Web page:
Living in a European country, I'm not sure how plausible it is for me to get access to a gun, however. Can't say I can wield a knife either, so I guess pepper spray is what I'm left with?


>Living in a European country, I'm not sure how plausible it is for me to get access to a gun
The anon overplayed a bit of it, in Europe it's pretty uncommon to have people randomly shoot you or even have access to guns. Even if you were to get into some nonsense fight, the best option would be to run. But coming from experience, all druggies or homeless people I've came across don't really try to do anything.

Also, please take notes and don't try to be a faggot and go to the sewers, it's not worth it. Just fucking don't.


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Pepper spray can be useful, but there's a lot of good options that you should have regardless. Lots of tools can actually be very useful for self-defense. A box cutter is very good at slashing arteries and making deep cuts, but you wouldn't want to stab with one. If you do decide to take a knife and ever have to stab somebody, a good tip is twisting the knife as you take it out. This causes a lot more damage than a regular stab wound. A small, but powerful electric torch is both very useful on its own, and capable of blinding people in daylight. Even a sturdy screwdriver or big hammer can be effective. A steel umbrella with a pointed tip is also great. After you use pepper spray, what are you going to do?
I forgot to mention this in the first post, but you might want to bring a windproof lighter.
I talked to a Russian I know about this and they said if you ever wanted to do something like this over there, you would need to know the language fluently and be very cautious becuase there might be guys around every corner waiting to kill some tourist and take their stuff.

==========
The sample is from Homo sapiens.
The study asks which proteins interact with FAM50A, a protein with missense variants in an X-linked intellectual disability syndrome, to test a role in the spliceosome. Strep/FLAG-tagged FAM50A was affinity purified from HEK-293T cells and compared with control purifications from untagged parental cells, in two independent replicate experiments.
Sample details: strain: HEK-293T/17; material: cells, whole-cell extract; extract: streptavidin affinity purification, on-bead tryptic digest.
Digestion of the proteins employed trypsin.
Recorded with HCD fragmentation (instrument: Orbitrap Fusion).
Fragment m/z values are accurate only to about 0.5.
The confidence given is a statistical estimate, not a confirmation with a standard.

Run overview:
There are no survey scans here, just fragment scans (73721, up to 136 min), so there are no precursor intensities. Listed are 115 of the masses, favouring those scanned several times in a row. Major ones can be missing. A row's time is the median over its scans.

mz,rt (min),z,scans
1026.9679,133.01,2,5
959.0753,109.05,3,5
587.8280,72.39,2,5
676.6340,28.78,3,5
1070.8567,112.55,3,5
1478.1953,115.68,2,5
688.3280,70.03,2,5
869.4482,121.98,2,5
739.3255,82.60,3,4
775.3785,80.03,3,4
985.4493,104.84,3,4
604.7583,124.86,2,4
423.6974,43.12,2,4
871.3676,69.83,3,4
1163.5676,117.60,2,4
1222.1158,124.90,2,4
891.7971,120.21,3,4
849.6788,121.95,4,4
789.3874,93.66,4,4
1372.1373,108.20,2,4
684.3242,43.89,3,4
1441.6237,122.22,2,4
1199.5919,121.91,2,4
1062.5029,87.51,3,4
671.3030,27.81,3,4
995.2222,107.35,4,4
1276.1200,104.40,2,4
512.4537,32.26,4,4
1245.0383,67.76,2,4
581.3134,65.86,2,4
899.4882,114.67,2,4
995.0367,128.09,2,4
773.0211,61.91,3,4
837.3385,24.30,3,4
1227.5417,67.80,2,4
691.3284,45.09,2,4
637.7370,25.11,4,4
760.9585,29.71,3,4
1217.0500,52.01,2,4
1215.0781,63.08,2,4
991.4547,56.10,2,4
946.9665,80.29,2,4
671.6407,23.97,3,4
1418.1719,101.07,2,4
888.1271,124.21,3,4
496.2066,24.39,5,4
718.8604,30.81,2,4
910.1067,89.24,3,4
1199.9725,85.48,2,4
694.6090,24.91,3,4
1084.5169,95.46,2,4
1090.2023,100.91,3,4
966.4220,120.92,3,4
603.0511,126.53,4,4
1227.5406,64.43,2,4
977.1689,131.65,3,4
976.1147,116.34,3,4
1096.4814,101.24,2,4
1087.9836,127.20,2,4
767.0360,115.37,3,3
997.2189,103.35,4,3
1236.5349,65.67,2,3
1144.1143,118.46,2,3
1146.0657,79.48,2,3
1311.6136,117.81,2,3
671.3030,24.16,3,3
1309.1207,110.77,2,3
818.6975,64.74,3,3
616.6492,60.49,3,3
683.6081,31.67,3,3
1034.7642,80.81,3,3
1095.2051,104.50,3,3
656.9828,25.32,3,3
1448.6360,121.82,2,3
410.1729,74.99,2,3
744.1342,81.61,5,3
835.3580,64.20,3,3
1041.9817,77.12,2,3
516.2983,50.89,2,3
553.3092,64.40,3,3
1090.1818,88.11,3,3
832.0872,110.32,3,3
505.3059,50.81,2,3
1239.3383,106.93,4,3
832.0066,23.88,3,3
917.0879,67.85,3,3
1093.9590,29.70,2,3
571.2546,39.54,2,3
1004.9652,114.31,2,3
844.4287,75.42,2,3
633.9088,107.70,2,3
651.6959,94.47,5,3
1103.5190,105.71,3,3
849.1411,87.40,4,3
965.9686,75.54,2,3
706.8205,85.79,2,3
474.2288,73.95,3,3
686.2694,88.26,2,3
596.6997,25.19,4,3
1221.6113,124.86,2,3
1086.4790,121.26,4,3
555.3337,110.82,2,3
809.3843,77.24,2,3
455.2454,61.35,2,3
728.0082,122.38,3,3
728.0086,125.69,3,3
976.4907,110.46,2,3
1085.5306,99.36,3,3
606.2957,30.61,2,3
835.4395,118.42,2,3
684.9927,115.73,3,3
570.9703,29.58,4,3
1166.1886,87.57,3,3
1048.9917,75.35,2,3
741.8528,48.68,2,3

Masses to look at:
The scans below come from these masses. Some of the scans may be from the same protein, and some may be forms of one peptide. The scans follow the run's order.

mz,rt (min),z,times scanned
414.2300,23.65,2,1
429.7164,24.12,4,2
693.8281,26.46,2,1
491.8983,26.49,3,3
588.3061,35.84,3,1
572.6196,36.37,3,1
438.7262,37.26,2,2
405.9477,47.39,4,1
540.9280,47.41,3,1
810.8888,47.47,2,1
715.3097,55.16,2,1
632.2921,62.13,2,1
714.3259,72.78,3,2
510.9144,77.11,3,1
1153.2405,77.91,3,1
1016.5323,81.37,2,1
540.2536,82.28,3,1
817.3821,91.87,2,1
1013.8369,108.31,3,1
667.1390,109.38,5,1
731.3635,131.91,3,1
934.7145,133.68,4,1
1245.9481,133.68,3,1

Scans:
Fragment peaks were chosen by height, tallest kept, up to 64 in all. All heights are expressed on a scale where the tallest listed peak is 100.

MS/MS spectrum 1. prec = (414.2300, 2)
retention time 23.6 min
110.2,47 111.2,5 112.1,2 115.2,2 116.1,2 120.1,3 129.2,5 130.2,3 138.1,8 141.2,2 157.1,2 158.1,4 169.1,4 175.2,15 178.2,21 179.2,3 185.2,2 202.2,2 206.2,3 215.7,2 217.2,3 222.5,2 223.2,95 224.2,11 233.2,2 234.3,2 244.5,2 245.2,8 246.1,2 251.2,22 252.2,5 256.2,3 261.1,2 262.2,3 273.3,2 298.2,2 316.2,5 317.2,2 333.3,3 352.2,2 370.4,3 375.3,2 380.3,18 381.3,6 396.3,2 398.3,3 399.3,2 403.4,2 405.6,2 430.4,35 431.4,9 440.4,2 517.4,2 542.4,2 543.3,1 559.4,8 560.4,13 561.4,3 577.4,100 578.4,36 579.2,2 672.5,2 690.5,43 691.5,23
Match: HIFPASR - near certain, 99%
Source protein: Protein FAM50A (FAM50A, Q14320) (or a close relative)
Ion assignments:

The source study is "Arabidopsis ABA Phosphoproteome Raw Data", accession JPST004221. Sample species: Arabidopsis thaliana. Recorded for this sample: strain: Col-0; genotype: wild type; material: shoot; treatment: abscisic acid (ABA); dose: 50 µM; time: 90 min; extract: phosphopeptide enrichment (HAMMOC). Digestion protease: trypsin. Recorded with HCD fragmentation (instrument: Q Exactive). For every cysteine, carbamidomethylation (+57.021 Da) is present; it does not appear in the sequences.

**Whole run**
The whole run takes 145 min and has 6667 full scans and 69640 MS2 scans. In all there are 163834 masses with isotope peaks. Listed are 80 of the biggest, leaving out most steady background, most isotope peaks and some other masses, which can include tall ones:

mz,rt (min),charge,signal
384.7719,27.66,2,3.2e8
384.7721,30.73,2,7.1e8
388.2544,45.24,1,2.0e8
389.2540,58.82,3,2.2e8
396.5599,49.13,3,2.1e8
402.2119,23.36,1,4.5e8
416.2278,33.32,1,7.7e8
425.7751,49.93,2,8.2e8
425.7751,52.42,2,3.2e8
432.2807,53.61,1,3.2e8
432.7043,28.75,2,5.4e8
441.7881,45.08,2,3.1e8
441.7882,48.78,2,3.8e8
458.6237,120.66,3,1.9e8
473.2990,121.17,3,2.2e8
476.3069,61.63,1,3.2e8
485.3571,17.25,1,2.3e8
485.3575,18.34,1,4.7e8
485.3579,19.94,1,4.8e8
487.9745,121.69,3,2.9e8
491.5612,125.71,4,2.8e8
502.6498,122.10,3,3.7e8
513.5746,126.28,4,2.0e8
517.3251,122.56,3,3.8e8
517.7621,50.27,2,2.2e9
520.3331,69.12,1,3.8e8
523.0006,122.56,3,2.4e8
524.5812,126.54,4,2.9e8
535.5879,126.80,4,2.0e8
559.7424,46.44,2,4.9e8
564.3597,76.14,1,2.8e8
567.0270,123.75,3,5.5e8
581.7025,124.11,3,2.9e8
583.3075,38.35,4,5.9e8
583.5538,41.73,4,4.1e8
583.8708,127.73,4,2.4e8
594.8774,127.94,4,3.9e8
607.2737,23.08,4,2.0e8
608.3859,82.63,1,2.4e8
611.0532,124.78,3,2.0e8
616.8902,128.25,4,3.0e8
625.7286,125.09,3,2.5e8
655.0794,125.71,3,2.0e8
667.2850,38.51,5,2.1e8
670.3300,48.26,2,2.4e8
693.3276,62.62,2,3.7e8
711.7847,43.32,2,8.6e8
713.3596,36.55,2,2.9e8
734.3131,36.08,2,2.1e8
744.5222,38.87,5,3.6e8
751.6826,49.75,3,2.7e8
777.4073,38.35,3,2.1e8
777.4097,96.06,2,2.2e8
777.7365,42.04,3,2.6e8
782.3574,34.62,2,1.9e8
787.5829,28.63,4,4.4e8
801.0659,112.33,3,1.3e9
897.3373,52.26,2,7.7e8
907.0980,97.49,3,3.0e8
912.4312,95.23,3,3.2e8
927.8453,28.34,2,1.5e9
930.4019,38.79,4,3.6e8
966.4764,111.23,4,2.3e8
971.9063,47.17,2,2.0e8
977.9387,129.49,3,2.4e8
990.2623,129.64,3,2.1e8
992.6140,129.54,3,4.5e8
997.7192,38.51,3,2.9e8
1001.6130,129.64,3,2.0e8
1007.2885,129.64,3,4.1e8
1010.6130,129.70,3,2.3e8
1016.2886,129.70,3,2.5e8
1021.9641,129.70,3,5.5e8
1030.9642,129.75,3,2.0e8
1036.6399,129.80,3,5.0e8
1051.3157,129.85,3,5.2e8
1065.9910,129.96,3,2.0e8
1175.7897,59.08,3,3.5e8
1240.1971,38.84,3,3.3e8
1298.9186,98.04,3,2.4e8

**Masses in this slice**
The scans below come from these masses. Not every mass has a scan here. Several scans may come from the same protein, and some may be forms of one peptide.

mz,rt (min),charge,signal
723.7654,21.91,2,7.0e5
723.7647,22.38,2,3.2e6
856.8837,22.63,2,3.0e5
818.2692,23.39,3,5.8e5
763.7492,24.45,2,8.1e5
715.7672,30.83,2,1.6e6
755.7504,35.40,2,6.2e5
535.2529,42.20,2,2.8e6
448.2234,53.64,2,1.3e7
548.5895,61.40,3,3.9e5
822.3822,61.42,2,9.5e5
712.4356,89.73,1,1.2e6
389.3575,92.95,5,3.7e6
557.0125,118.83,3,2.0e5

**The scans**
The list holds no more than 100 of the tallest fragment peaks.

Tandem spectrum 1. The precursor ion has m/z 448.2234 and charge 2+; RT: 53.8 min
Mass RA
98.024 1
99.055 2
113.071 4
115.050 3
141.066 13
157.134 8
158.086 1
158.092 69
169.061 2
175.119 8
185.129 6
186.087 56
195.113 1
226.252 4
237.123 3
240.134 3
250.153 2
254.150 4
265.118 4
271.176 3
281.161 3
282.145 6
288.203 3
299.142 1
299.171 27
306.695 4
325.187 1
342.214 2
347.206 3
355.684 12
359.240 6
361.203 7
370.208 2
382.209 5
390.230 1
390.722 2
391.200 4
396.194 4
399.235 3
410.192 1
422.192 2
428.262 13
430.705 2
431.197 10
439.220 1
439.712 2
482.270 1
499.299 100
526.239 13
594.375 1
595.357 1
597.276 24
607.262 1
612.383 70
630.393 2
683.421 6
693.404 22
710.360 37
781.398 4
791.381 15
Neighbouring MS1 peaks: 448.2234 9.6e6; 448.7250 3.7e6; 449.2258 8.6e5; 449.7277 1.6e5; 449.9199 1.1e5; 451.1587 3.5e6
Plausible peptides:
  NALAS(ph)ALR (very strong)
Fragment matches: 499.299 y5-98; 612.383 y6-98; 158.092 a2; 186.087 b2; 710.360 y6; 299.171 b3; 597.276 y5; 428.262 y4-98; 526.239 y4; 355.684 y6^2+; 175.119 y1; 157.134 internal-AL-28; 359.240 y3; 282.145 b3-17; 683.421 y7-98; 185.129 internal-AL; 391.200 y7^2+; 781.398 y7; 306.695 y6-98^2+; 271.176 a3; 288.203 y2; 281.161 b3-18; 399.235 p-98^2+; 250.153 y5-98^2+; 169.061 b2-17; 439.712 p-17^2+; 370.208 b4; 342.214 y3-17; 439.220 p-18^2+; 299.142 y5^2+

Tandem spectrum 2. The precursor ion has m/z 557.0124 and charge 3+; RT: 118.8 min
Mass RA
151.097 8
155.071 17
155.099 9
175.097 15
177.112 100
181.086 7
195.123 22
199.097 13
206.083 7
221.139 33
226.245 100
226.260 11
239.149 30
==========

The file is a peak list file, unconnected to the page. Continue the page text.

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Some of my favorite childhood memories are going down to the creek with my sister and catching frogs. Although there's nothing like that around where I live now. Still, I like to go on 3 AM walks, it's nice and quiet and cool and the streets are empty, never really got any trouble from anyone except skunks and cops at that hour.


And i can tell you that's bullshit. I've been to russia and lived among russians and can tell you most of them talk like they're tough shit and big men


A women told me that. There's a difference between living there and roaming around the woods and places with not a lot of people.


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Weirdly enough, it seems like a lot of loners/weirdos (like me) are into cycling. I guess something about being alone with the constantly changing, often cool scenery is attractive to those kinds of people. There aren't too many abandoned buildings near where I live unfortunately, but there are some pretty cool areas that I like to take photos of.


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Outside is too sunny though….


Growing galangal in cold climates is a challenge.


Im remember when my first time cycling. pretty hard but it dint go well.


Cycling is fun, but my heart lives in the mountains on a trail far from the cities and roads. There is nothing like wandering past old miners camps with their picks and cans still sitting against rocks from when they were placed over a century ago. A certain sense of timelessness and persistence that few other places have.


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Cycling can be fun.